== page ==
As Nietzsche pointed out, thinking is not a faculty such as vision. We have full control of vision and if there were an instance when we couldn't see some shape, even briefly, we'd hot foot it to the doctor. On the other hand, this is exactly what happens in thinking. How often do we know some fact but can't quite seem to recall it at the instant we need it? Or there is some bit of logic that escapes us for the moment? There are far too many variables that affect thinking such as being tired, hungry, grumpy, etc. Consequently part of education is also learning the discipline to counteract this, at least a bit.

Yet another bias is on the role of a good education. Just willy-nilly learning facts as is in vogue in much education is the worst way to learn. Part of learning a subject is doing so in a way that the links are usable and make sense for the topic. This is what the role of a good teacher is. Hate to sound like an old fogey, but wisdom is the crucial element for a good education and the reductionist attempt to transform all branches of learning into facts simply makes it easy to crank out idiot experts, which is really what the US higher education system has perfected. Facts are easily quantifiable on tests but wisdom is not, therefore facts are what is taught. Another bias of mine is that a good classical education is crucial, not e.g., because you will have to quote Shakespeare to get a job, but because it acquaints you with the best of the best in human thinking. Human beings are raised while homo sapiens are born.

A good model for all learning is human language. It is, I think, the natural model since humans do learn languages as a matter of course from birth, although I am not a linguist (nor a psychologist). One does not laboriously form sentences but takes several years of familiarization and pattern internalization and then the thought comes and the sentence is there (and perhaps even it is out of out mouths sooner than we would like...) This is the way, I have come to believe, all human activities function, be it Music, the Sciences, martial arts or any other discipline. Of course, some activities, such as Music, do require a certain modicum of muscle memory, but that is not what I'm talking about. Before I hear a yelp that Mathematics is logical I am not disputing that. I just maintain Mathematicians aren't. We don't require that Botanists photosynthesize, do we? In the case of Mathematics, intuition has gotten us into trouble in the past with things that were supposedly obvious. Now we have an enormously sophisticated model of thought, Logic, to helps us not shoot ourselves in the foot. "It is by intuition we discover and Logic we prove" is a quote I heard in graduate school that has stuck with me through the years.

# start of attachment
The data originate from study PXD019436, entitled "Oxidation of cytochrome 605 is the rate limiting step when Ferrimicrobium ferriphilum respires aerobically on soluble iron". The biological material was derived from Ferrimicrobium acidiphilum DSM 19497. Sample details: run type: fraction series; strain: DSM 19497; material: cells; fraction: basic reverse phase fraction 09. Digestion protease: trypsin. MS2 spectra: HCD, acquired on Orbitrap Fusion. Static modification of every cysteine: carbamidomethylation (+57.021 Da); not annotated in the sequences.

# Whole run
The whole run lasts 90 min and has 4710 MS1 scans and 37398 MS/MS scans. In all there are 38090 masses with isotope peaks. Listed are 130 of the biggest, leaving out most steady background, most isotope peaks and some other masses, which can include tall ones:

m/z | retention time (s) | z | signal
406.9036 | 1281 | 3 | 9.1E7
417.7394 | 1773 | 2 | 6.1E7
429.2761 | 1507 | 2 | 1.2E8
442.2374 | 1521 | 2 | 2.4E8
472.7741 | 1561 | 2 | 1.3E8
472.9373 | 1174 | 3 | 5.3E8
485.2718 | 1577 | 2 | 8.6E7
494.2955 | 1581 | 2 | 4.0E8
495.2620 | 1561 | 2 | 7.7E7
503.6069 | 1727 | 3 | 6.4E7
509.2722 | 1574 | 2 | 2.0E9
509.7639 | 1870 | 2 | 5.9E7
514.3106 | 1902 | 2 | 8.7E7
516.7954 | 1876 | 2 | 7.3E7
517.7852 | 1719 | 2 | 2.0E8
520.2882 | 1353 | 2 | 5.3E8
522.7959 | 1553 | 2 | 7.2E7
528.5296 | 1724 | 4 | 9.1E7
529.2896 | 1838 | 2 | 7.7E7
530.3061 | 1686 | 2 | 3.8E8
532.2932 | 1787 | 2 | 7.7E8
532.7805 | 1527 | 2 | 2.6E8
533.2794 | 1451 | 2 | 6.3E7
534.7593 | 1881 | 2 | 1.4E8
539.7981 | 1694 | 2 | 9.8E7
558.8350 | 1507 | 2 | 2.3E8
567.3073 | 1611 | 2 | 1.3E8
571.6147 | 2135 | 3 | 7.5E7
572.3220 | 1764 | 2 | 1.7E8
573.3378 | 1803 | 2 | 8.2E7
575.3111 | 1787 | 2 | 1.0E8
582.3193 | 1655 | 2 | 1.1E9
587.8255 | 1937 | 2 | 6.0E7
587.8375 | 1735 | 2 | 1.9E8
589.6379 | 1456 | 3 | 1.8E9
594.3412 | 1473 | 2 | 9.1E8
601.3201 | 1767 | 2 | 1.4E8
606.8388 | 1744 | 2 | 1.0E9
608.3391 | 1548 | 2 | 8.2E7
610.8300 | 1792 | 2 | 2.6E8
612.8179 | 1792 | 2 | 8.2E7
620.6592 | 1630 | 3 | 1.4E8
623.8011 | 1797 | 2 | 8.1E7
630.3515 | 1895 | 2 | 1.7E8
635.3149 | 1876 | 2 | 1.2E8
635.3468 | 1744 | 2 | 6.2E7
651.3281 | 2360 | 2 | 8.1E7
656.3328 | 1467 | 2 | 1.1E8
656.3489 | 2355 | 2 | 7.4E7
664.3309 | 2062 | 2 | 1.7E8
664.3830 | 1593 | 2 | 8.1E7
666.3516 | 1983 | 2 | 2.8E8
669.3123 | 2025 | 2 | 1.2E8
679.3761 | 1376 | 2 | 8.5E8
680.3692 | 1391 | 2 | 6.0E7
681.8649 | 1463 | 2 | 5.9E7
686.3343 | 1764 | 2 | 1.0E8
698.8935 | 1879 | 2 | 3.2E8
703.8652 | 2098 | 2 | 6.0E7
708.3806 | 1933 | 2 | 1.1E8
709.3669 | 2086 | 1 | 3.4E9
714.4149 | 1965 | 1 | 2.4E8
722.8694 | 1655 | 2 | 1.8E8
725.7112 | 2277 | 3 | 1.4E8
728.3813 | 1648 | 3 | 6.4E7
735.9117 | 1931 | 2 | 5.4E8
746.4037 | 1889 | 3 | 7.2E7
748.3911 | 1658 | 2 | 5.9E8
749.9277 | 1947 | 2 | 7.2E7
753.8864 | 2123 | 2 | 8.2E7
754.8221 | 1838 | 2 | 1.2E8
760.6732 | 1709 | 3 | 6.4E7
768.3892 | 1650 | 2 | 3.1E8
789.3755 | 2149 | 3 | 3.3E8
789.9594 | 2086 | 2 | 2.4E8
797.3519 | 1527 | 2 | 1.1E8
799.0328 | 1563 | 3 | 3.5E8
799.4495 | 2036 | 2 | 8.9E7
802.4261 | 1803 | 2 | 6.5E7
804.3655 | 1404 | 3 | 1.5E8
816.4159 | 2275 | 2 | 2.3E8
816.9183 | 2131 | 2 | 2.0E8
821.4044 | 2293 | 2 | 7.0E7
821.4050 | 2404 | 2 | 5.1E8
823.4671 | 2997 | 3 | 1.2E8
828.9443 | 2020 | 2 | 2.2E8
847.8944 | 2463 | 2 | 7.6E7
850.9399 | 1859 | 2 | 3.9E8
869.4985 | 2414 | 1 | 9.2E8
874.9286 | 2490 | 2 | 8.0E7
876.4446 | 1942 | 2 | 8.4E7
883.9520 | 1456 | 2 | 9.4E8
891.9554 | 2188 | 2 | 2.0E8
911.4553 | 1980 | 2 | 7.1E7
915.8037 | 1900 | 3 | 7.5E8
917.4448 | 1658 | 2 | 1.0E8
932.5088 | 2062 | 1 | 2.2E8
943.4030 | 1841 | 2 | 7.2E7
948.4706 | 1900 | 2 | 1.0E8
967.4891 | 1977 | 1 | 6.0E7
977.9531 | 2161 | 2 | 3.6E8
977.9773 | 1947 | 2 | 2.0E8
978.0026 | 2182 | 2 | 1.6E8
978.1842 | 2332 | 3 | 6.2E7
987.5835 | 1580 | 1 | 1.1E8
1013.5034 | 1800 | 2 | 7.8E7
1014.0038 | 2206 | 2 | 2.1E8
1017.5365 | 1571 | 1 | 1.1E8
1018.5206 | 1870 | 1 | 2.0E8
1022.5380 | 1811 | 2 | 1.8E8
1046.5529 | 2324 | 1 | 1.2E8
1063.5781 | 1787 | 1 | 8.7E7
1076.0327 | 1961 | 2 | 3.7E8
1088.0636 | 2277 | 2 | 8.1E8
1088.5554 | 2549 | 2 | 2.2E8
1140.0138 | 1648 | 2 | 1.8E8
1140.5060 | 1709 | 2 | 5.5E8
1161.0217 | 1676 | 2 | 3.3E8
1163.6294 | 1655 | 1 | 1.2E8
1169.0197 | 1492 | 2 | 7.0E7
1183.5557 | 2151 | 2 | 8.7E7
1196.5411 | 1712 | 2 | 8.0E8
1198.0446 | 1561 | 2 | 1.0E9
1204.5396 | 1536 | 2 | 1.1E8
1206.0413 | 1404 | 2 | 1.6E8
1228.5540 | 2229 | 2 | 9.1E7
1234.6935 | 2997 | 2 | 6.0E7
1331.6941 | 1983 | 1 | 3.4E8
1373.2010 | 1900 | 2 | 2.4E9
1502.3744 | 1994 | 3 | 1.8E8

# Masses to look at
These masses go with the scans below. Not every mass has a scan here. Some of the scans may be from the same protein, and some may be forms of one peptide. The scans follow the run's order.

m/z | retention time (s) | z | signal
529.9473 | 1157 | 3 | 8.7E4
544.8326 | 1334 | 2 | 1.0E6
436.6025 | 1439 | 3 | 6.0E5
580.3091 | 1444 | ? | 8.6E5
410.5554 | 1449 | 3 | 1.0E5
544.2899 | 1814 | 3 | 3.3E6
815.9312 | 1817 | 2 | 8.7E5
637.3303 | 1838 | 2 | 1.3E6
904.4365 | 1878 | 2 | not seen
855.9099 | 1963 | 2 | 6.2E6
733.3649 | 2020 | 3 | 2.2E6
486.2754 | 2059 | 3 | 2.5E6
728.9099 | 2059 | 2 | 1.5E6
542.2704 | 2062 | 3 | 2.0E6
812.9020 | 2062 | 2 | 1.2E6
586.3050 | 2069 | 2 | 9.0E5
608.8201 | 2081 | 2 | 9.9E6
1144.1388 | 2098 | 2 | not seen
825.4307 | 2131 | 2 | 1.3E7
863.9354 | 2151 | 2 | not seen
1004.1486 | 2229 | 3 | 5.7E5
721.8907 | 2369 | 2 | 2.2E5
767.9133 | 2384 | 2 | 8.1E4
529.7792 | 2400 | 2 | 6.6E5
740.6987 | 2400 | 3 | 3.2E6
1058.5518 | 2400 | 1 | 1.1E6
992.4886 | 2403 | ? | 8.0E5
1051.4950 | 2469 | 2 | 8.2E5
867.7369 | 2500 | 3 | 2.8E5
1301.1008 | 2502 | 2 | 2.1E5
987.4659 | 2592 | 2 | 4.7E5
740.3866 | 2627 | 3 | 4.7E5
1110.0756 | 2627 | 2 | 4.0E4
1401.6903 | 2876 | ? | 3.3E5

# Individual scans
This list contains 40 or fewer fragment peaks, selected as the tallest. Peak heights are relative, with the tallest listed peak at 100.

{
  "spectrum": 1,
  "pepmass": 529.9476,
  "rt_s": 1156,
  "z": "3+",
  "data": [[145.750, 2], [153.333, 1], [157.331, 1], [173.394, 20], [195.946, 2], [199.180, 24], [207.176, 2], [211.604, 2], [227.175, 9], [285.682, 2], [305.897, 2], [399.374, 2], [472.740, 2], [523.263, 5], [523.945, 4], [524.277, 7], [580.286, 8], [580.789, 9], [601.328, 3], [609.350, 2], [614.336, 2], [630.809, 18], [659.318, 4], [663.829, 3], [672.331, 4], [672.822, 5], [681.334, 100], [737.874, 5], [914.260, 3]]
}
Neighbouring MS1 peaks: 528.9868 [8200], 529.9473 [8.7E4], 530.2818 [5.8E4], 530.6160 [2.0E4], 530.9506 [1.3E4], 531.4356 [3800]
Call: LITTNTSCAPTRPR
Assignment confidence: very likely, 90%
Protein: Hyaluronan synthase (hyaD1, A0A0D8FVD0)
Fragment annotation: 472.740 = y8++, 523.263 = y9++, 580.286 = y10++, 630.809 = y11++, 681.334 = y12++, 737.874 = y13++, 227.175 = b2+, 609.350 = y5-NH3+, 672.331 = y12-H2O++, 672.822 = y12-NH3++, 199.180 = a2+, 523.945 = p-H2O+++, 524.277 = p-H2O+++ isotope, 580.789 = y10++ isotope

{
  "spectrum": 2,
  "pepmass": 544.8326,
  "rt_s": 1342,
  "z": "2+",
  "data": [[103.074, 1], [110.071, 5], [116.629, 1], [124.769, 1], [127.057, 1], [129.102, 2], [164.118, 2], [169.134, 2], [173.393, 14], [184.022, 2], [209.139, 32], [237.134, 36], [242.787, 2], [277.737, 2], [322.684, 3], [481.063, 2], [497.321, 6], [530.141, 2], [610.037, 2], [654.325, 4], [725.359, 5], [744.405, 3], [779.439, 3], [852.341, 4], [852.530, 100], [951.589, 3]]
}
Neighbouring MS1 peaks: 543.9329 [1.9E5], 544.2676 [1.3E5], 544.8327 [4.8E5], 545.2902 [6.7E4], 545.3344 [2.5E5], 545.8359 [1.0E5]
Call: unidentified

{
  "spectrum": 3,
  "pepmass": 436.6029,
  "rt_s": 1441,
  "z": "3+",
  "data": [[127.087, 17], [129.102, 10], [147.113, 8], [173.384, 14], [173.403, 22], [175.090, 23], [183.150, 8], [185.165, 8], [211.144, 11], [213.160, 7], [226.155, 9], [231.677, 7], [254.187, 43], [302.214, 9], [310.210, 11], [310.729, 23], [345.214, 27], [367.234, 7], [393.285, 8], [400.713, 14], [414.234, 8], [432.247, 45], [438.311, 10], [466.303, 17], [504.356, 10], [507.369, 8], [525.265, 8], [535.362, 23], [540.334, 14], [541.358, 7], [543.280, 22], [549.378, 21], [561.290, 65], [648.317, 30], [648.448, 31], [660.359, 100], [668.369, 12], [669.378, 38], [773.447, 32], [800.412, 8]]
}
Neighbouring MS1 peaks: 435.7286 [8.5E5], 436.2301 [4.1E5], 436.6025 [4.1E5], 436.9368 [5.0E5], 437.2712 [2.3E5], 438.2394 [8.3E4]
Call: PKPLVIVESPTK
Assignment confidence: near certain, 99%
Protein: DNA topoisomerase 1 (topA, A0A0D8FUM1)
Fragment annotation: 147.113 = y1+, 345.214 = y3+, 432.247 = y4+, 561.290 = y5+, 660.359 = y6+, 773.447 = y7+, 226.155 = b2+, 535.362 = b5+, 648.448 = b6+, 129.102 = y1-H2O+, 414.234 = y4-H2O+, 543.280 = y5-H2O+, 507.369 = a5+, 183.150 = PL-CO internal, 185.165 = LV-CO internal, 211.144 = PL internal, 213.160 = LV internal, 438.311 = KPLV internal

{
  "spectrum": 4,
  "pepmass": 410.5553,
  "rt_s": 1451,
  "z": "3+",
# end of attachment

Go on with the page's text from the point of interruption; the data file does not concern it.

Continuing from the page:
So here is the moment you've been waiting for. No matter what field you decide to study, aim for art in it. That is to say, practice it until it is second nature, tutoring your new intuition, but be mindful of the style since that will be the easiest way to know right from wrong. Seek the wisdom for the subject since it is there that you will understand it in a profound way. I am a notoriously quick study and what I have outlined here is just what I do. There is an old samurai maxim: "He who masters one art shows it in all he does". Of course art here meant war art, such as swordsmanship, but the point is well taken. The Japanese have this as a cultural concept. The idea was that one pursued the Way of a given discipline and strove for mastery, refinement and elegance.